- generally you should stick with a mid-rise jean or pant
- jackets should be tapered to create a waistline and should be longer, ending below the waist
- no patch pockets on jackets, but slanted pocket slits will help create the illusion of a waistline
- coats can be 3/4 length or long, but should be fitted as unstructured coats will make you look more boxy
- but don’t wear a tie belt with coat
- no horizontal lines at the waist on the hems of sweaters or tops
- if you want to create more curves look for volume or detailing in the areas you want to enhance: bust or hips
- trapeze styles work on your frame (especially the I, more than the H)
STYLE BULLETIN BOARDS FOR THE H OR RECTANGLE SHAPE BODY
Let’s look at some of the types of outfits my clients could wear. All of these items are appropriate for the H or rectangle shaped body. Generally, simply because they are more slender, the I silhouette can fudge on some of these rules. But remember, take your body proportions into consideration as well. That could change things.
All of these are shoppable bulletin boards! Just shop through the captions or the shopping widgets below them. These are affiliate links, so if you purchase anything through them I potentially earn a small commission, but at no additional cost to you. Thank you for supporting what I do here!
Jeans & Pullover Sweater from Kohl’s
The casual look below works well for the H shaped body because the pullover sweater skims the body and ends below the hip bone. The vertical chevron stripes create the illusion of a waistline. Don’t tuck your shirt into your jeans, of course. Also, these Levi’s jeans have a slightly curvy fit to accommodate your shape without requiring a belt.
Dress & Coat from Talbots
This beautiful twist front fit and flare dress works beautifully for the rectangle shaped woman because the twist at the waist slims and creates a waist without a belt. The coat works because the soft waistline is not belted, but the silhouette gives the appearance of shape.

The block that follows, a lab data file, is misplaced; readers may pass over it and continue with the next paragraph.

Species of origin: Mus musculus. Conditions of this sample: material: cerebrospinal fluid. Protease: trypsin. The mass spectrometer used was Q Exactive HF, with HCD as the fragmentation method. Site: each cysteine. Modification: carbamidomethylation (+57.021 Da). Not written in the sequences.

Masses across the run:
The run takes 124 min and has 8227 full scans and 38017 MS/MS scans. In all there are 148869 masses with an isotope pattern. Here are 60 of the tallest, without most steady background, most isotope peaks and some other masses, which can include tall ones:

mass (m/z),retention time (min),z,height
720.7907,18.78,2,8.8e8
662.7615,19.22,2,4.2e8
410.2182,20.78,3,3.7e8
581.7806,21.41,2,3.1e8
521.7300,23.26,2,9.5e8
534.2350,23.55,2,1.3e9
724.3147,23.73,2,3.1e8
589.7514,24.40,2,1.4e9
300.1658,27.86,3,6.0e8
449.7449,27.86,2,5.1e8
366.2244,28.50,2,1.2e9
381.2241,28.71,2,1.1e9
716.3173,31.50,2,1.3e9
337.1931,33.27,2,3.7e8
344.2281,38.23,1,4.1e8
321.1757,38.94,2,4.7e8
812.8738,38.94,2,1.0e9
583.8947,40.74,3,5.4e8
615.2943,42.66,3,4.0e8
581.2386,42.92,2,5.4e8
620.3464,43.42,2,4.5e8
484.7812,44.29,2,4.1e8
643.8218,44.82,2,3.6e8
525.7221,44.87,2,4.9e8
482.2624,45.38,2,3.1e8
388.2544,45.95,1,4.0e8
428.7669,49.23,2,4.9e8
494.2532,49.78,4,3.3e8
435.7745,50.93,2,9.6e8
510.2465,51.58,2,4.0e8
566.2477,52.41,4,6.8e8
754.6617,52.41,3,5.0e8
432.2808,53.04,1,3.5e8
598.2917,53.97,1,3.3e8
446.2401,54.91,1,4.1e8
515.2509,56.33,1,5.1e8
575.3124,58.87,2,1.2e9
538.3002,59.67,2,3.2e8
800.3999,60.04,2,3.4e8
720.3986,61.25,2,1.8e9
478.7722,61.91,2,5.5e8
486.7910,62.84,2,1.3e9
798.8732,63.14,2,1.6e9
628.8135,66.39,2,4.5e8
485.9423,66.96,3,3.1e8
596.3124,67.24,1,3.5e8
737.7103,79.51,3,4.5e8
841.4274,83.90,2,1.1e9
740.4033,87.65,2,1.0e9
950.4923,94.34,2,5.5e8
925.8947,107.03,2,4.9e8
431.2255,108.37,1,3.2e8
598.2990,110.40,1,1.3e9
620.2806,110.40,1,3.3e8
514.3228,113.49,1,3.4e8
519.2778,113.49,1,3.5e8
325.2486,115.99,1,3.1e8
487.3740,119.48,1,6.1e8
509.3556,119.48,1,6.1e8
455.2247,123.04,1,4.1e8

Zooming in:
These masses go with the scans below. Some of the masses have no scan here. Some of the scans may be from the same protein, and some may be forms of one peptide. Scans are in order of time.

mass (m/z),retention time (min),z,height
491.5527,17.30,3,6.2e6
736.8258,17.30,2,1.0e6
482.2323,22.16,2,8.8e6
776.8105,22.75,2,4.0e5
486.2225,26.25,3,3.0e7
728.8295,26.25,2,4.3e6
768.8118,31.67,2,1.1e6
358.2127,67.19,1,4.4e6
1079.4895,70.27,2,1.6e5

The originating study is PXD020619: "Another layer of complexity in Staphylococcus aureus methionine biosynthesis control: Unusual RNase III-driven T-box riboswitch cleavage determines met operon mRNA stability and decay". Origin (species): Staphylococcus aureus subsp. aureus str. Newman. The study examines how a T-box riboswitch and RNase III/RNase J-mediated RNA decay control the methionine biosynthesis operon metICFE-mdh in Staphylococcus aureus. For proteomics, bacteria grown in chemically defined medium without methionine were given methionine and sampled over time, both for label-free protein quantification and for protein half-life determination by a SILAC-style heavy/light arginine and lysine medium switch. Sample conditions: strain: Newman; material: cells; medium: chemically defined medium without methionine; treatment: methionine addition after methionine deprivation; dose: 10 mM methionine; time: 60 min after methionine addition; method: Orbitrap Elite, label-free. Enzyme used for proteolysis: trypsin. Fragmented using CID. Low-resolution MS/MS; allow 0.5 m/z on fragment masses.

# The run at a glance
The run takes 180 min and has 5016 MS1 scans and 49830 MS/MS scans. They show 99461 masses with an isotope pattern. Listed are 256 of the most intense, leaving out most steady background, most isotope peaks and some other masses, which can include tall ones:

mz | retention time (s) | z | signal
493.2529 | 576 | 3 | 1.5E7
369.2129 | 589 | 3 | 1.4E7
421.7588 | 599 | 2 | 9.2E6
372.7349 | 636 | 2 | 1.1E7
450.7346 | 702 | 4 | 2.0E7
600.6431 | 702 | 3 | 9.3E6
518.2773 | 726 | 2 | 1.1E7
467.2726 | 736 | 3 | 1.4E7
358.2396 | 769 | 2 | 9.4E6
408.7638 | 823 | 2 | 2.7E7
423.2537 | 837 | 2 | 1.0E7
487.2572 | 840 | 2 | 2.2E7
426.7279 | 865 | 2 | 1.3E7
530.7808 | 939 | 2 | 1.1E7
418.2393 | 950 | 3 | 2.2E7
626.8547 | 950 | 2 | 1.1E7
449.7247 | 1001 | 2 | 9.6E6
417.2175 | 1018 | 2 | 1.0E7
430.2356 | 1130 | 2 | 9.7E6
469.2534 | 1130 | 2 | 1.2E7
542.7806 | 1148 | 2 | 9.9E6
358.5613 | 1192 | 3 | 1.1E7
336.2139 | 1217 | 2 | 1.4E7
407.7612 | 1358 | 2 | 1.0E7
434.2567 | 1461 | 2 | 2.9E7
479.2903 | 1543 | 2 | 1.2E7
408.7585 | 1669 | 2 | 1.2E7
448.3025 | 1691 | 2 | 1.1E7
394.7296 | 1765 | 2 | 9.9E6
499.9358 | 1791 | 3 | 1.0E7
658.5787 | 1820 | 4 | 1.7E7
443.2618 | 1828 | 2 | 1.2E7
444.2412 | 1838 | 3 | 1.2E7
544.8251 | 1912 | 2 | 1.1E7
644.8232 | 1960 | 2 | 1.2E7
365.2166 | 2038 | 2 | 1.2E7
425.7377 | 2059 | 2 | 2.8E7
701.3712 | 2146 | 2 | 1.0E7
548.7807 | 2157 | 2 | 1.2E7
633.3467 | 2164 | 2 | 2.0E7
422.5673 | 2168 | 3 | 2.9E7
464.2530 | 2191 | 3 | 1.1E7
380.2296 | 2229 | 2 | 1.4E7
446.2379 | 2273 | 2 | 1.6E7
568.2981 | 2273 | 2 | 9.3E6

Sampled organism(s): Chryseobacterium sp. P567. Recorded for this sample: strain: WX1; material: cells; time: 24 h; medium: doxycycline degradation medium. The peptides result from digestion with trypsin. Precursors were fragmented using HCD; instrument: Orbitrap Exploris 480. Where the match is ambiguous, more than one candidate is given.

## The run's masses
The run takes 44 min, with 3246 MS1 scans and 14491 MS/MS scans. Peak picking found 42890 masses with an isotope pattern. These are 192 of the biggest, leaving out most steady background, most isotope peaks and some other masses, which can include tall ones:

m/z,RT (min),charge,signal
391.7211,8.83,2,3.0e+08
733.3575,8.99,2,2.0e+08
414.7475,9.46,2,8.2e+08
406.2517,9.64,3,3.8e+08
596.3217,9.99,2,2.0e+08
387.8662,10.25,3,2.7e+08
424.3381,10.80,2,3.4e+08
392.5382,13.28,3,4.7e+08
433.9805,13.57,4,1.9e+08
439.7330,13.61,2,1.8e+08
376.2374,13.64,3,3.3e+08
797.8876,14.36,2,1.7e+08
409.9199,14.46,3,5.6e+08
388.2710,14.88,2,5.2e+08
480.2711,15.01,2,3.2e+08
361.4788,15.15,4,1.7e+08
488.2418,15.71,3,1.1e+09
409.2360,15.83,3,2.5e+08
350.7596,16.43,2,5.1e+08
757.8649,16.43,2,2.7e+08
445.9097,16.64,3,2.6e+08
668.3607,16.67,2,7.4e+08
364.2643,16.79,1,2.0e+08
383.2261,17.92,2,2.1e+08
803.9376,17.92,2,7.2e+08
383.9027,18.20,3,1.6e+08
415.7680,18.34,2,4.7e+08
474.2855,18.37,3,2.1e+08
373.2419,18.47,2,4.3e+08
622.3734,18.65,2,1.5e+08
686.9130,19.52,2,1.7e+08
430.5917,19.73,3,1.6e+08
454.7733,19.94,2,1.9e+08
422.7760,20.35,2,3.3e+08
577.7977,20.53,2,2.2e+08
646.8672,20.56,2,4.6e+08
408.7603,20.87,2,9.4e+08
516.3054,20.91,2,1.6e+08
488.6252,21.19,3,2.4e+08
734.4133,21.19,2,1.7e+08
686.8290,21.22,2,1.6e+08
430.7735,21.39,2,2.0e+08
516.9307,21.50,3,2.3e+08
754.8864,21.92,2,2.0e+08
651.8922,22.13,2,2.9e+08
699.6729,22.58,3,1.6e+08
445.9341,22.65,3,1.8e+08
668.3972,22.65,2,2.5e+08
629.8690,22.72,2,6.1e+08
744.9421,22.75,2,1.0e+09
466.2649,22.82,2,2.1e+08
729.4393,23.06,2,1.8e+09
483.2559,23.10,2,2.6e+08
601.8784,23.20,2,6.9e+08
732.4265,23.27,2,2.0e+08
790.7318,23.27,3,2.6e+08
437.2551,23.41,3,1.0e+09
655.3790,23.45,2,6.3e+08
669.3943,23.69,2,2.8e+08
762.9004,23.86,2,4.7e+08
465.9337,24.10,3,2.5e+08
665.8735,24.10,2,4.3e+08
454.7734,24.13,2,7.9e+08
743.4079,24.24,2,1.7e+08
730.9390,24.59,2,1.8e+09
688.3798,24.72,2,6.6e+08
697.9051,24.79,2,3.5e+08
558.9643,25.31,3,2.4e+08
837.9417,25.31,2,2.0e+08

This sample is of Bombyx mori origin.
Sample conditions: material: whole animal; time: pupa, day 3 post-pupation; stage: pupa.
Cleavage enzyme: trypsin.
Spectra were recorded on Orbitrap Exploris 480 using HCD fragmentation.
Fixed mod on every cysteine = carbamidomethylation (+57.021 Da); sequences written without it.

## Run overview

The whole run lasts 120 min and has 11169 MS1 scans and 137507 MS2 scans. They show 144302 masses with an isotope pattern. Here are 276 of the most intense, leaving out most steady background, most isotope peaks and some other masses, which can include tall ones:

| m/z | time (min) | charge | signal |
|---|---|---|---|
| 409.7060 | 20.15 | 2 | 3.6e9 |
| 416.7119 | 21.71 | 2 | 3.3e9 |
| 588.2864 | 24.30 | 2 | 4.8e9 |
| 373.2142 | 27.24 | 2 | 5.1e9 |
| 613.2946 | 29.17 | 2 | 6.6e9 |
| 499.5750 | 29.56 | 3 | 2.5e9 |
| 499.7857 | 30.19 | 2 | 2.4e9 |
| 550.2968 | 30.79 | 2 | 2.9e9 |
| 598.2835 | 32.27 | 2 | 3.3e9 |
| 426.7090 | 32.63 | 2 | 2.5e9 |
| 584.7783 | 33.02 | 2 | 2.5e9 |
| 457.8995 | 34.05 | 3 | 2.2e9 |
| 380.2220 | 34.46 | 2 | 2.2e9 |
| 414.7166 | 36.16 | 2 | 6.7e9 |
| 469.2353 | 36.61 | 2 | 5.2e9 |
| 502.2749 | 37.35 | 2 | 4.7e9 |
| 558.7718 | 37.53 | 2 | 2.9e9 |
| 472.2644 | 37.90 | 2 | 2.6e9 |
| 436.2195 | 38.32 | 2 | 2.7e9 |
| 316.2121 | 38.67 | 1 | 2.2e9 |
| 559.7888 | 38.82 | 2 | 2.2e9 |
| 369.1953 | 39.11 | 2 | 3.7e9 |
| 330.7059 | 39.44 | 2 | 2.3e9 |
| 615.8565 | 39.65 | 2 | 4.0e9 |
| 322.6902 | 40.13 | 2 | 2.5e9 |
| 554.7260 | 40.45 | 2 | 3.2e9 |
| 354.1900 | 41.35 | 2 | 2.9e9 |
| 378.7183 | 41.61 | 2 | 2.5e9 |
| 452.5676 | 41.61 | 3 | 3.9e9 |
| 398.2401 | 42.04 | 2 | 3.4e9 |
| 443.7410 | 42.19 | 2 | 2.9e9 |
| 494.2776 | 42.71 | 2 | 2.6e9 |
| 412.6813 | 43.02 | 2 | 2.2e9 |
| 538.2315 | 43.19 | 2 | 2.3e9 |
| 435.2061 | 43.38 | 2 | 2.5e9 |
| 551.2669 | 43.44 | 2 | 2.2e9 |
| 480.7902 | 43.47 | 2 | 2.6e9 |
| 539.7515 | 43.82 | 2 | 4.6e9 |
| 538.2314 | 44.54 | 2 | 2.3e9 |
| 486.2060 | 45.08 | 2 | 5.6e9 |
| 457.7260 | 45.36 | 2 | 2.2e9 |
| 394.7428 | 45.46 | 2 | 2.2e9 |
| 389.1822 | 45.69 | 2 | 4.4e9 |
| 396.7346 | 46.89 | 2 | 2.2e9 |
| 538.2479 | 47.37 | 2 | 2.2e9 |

Work Apparel from Ann Taylor
In the next curated look I chose straight leg dress slacks with minimal fuss along the waist band for a smooth appearance under the untucked blouse. If you choose to wear a suit jacket, choose a long one like this that skims past the waist to below the hip bones. The vertical lines in the lapel help slenderize and create the illusion of a waist. Of course, leave this beautiful soft draping blouse untucked to elongate the torso.
Casual Jeans, Shirt and Blazer from Nordstrom
I think this is my favorite look for the rectangle shape. Wear this colorful button up shirt untucked to elongate the torso. Top it with a slightly fitted long blazer like this merino sweater blazer from J. Crew. Add trending splashes of yellow. This crossbody bag especially works beautifully because even the diagonal line of a bag can help create a more balanced shape.
Oops. I seem to forget to change the title on at least one of these curated looks in each post! This is more of a casual Friday outfit, I suppose.
Skirt and Top from Nordstrom
Bias cut skirts are great on H shaped women. They add fluid movement and shape where it’s needed. And since slip skirts are very “in” right now, it’s a great time to wear one. Leave the turtleneck sweater untucked.
Well that wraps up our series on styling the different shaped silhouettes for fall. I hope you enjoyed it. Remember, you can catch all the other posts in this series here. If you have any questions about anything in the curated looks, please let me know.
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Blessed for My Day
Can we ever really fathom the richness of God’s grace? Until we understand how abhorrent our sin is before a holy God, we cannot possibly comprehend the price of our salvation nor the depth of God’s love.
Today let’s pause to meditate on how great a salvation we have. Let’s remember that there is no sin too great to be cleansed by the blood of the Lamb. But let’s also remember that this gift is one we could never deserve or repay. Indeed, God’s grace is amazing.
Come now, let us reason together, says the Lord:
though your sins are like scarlet,
they shall be as white as snow;
though they are red like crimson,
they shall become like wool. ~ Isaiah 1:18